(Appeared first in April 2011, The Mennonite. Reprinted with permission.)
By Ervin Stutzman
I pray that the eyes of your heart may be enlightened in order that you may know the hope to which he has called you.—Ephesians 1:18 (TNIV)
There is one body, and one Spirit, even as ye are called in one hope of your calling.—Ephesians 4:4 (TNIV)
God intends that the church be a hopeful place. The Apostle Paul often spoke of that hope and made great effort to help others comprehend it. Paul’s hope was inextricably linked to the person and work of Jesus Christ. It was based on the certainty of God’s calling, not merely on some weak and wishful thinking on the part of believers.
In his letter to the Ephesians, Paul reflected on the ways they had once lived in darkness, without hope and without God in the world (4:18, 5:8). And he prayed that the eyes of their heart would be enlightened. Perhaps Paul was reflecting on his own conversion, thinking of the way scales fell from his eyes when Ananias prayed for him (Acts 9:18). It is possible, as Paul implies, for even believers to be virtually blind to the hope that God has in store for them.
In hope we cast our gaze to the future, to the grand consummation of salvation, the summing up of all that Jesus Christ can and will make possible for those who put their trust in him. The promised treasures of the heavenly kingdom provide security to the believer, a sense of assurance that God will make good on every promise in Scripture. This hope rests not merely on human endeavor but on God’s initiative. It is fueled not by mere human optimism but by God’s action in the world. It is a spiritual vision perceived by the “eyes of the heart.”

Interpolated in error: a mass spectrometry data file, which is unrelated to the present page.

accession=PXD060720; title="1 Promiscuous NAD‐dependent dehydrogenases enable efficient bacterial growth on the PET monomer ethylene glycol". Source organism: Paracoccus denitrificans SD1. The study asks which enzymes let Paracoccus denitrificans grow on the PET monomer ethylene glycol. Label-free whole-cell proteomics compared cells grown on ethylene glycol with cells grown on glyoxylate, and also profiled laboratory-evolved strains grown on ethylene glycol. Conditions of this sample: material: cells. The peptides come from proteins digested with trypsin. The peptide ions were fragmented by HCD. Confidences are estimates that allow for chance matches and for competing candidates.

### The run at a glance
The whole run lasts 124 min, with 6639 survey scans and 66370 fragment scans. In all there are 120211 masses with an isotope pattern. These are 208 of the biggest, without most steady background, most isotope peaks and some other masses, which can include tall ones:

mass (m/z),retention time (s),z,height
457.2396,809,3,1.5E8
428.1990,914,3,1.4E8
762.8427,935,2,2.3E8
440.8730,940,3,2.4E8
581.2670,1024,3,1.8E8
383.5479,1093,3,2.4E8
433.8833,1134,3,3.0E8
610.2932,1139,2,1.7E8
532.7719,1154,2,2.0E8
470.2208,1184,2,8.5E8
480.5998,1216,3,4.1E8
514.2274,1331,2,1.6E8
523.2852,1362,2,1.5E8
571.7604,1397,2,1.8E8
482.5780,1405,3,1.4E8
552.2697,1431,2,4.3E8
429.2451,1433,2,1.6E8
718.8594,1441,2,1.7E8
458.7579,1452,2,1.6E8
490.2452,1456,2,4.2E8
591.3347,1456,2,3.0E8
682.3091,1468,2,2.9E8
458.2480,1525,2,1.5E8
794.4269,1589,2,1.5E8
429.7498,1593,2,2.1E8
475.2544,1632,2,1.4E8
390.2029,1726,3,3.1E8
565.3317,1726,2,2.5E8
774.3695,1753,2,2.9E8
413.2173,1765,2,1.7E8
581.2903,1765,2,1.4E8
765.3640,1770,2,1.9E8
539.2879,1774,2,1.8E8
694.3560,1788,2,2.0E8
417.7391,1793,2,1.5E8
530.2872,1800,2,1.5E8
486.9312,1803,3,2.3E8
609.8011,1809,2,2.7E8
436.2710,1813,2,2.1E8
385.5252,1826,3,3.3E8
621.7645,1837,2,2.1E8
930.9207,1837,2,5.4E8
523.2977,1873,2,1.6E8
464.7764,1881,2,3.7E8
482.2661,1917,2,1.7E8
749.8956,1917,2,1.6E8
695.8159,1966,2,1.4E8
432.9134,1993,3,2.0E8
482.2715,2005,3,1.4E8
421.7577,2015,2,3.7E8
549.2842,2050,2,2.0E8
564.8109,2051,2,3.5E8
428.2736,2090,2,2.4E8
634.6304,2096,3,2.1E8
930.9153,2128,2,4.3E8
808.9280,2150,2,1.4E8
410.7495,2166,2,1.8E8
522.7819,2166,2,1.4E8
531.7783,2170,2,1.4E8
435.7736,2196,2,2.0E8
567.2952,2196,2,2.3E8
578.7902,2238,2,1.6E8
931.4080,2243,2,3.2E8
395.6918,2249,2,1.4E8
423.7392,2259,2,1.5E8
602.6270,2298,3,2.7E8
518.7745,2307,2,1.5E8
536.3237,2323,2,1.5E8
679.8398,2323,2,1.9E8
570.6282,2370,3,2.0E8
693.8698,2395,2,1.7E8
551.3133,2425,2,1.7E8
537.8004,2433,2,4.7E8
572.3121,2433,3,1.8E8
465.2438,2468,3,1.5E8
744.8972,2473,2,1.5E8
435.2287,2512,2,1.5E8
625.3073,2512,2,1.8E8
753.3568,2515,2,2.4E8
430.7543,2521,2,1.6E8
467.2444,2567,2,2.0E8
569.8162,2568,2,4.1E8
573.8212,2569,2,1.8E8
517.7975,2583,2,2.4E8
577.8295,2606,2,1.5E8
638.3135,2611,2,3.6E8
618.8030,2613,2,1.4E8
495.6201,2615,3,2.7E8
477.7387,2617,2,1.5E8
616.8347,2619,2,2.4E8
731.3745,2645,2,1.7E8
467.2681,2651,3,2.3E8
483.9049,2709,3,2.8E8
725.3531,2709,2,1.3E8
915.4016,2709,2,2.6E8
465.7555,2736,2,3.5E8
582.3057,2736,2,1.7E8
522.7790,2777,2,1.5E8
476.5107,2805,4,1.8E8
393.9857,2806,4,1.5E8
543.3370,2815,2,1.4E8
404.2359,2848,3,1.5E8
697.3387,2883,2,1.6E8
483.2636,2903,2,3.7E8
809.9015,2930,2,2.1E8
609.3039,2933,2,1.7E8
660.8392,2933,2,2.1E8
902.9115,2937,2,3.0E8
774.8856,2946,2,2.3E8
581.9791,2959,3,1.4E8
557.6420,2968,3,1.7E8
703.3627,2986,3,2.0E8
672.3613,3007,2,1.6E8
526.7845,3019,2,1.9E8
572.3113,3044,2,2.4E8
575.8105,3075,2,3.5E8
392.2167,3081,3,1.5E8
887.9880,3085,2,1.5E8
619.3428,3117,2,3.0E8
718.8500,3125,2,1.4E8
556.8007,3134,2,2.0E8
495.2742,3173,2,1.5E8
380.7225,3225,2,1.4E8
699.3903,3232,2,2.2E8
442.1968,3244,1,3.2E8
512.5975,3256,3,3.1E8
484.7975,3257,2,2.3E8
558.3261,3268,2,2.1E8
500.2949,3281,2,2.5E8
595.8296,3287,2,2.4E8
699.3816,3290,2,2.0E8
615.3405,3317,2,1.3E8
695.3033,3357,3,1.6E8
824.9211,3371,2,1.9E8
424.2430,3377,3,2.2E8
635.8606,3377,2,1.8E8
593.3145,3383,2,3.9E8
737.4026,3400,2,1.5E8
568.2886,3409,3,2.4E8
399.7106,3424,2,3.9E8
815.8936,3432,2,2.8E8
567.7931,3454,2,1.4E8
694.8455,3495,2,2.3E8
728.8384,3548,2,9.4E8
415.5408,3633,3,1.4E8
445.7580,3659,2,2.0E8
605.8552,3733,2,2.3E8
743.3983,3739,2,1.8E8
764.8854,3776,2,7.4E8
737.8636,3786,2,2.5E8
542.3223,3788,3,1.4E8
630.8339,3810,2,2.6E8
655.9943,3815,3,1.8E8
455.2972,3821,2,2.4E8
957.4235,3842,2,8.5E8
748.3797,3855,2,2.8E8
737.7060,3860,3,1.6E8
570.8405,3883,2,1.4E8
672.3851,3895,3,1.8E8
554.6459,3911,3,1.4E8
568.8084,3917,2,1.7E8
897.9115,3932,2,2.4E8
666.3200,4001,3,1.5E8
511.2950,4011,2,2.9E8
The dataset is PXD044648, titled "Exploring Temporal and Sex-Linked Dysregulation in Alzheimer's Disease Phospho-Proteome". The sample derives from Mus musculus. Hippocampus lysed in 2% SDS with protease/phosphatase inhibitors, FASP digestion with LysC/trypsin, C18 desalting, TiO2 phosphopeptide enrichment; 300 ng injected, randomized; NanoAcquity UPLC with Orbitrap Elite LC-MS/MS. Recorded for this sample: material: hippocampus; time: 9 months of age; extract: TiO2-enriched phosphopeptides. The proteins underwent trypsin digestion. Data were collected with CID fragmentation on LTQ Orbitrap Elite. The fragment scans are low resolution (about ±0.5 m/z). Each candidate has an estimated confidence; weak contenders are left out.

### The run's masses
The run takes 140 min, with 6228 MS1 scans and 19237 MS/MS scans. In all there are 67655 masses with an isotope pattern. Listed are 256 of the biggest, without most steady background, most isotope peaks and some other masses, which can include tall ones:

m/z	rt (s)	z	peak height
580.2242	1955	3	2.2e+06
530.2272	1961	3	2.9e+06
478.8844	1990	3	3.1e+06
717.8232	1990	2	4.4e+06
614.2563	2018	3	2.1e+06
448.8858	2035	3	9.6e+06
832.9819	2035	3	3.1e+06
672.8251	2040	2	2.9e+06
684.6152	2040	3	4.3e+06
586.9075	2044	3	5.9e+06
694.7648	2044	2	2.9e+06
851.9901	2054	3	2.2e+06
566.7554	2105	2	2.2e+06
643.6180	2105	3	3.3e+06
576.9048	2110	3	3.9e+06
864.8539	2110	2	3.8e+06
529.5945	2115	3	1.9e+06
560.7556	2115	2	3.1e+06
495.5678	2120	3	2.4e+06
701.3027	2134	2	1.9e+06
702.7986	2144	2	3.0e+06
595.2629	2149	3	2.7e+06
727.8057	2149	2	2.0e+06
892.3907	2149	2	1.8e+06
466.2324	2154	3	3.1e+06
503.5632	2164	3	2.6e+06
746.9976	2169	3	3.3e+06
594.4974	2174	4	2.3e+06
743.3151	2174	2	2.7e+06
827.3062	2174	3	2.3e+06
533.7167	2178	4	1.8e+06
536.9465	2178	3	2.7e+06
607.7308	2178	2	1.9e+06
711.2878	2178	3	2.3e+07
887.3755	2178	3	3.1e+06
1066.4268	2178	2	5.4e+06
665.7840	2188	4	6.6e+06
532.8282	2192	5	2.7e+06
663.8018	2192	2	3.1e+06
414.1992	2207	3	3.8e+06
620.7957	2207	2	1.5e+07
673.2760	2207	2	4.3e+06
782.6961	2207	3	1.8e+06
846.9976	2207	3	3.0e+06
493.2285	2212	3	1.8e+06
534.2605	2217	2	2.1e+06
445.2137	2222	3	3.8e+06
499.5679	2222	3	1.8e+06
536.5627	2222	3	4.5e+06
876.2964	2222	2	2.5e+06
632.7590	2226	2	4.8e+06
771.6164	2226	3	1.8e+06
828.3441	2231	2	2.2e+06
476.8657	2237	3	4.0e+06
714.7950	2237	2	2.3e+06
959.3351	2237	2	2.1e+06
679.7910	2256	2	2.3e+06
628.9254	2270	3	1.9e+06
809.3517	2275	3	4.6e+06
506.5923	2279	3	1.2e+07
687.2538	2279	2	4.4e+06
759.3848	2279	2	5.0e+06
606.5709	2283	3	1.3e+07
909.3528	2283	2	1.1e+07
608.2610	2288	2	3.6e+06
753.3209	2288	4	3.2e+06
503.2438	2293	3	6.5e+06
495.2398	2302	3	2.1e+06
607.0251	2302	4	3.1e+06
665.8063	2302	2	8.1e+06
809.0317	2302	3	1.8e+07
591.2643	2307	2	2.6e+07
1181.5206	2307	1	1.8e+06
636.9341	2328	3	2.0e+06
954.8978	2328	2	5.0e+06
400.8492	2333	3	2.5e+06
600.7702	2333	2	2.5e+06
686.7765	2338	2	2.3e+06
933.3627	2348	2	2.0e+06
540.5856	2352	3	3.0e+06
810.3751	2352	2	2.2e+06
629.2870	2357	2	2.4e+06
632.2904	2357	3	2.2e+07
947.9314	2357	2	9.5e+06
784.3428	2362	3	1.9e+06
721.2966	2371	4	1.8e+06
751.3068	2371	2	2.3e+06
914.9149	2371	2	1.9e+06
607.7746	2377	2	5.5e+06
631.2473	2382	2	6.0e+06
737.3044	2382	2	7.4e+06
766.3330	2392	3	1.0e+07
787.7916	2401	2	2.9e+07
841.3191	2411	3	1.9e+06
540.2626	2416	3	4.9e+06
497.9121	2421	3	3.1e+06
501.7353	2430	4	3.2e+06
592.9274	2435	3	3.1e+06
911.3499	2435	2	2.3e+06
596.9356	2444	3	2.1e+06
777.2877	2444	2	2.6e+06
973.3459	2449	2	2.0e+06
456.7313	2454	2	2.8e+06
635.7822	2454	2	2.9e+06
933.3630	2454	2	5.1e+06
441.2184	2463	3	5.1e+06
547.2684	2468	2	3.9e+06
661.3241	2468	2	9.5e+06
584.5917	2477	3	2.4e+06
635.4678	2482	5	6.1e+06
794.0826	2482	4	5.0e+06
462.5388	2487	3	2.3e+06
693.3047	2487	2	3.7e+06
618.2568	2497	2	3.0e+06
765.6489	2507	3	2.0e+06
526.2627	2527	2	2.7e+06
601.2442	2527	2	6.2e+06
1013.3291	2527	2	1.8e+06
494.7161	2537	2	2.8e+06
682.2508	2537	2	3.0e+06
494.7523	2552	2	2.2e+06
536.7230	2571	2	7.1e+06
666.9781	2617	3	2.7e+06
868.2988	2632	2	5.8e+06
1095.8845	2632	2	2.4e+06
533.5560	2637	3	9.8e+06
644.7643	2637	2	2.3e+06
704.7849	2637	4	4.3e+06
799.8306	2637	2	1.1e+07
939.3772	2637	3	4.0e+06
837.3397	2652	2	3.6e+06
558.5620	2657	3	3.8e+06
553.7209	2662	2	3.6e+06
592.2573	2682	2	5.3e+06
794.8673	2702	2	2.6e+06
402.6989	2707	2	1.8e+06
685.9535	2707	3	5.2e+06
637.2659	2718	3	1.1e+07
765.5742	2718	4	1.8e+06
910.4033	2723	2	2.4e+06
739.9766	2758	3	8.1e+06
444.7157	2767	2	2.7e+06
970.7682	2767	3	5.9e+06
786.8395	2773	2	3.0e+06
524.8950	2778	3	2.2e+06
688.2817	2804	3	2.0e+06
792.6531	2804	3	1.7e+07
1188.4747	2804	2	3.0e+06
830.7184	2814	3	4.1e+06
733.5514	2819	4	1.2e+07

However, true followers of Jesus Christ do not merely rest in the hope of eternal salvation, the confidence that we will escape punishment and win God’s eternal reward. The hope of our calling also has a present dimension, shaping our lives toward noble ends in the present world. That is why Paul encouraged the Ephesians to live a life worthy of the calling they have received.
He wanted them to walk the path of life with assurance that they were called and loved by God. He longed for their hope-filled calling to make a vital difference in their daily activities.
I also see hope writ large in Jesus’ well-known invitation to the crowds at Galilee: “Come to me, all you who are weary and burdened, and I will give you rest. Take my yoke upon you and learn from me, for I am gentle and humble in heart, and you will find rest for your souls. For my yoke is easy and my burden is light” (Matthew 11:28-30).
The call to come to Jesus for respite is also a call to work. It is a call to take up the yoke alongside Jesus, to learn from him and carry our share of the burden in the work of the kingdom. This is not a picture of an easy life but an “easy” or “well-fitting” yoke. This is a picture of God’s grace, a calling to share both the security of eternal salvation and the significance of daily participation with Jesus in God’s redemption of the world.
We have hope for the future because Jesus proclaimed and demonstrated the kingdom of God. It was a foretaste of God’s eternal reign. The good work that Jesus began among his early disciples will someday be consummated through the redemption of the whole creation, including us. Until then, we are called to invest in hope by following God’s call to grow as communities of grace, joy and peace, so that God’s healing and hope flow through us to the world.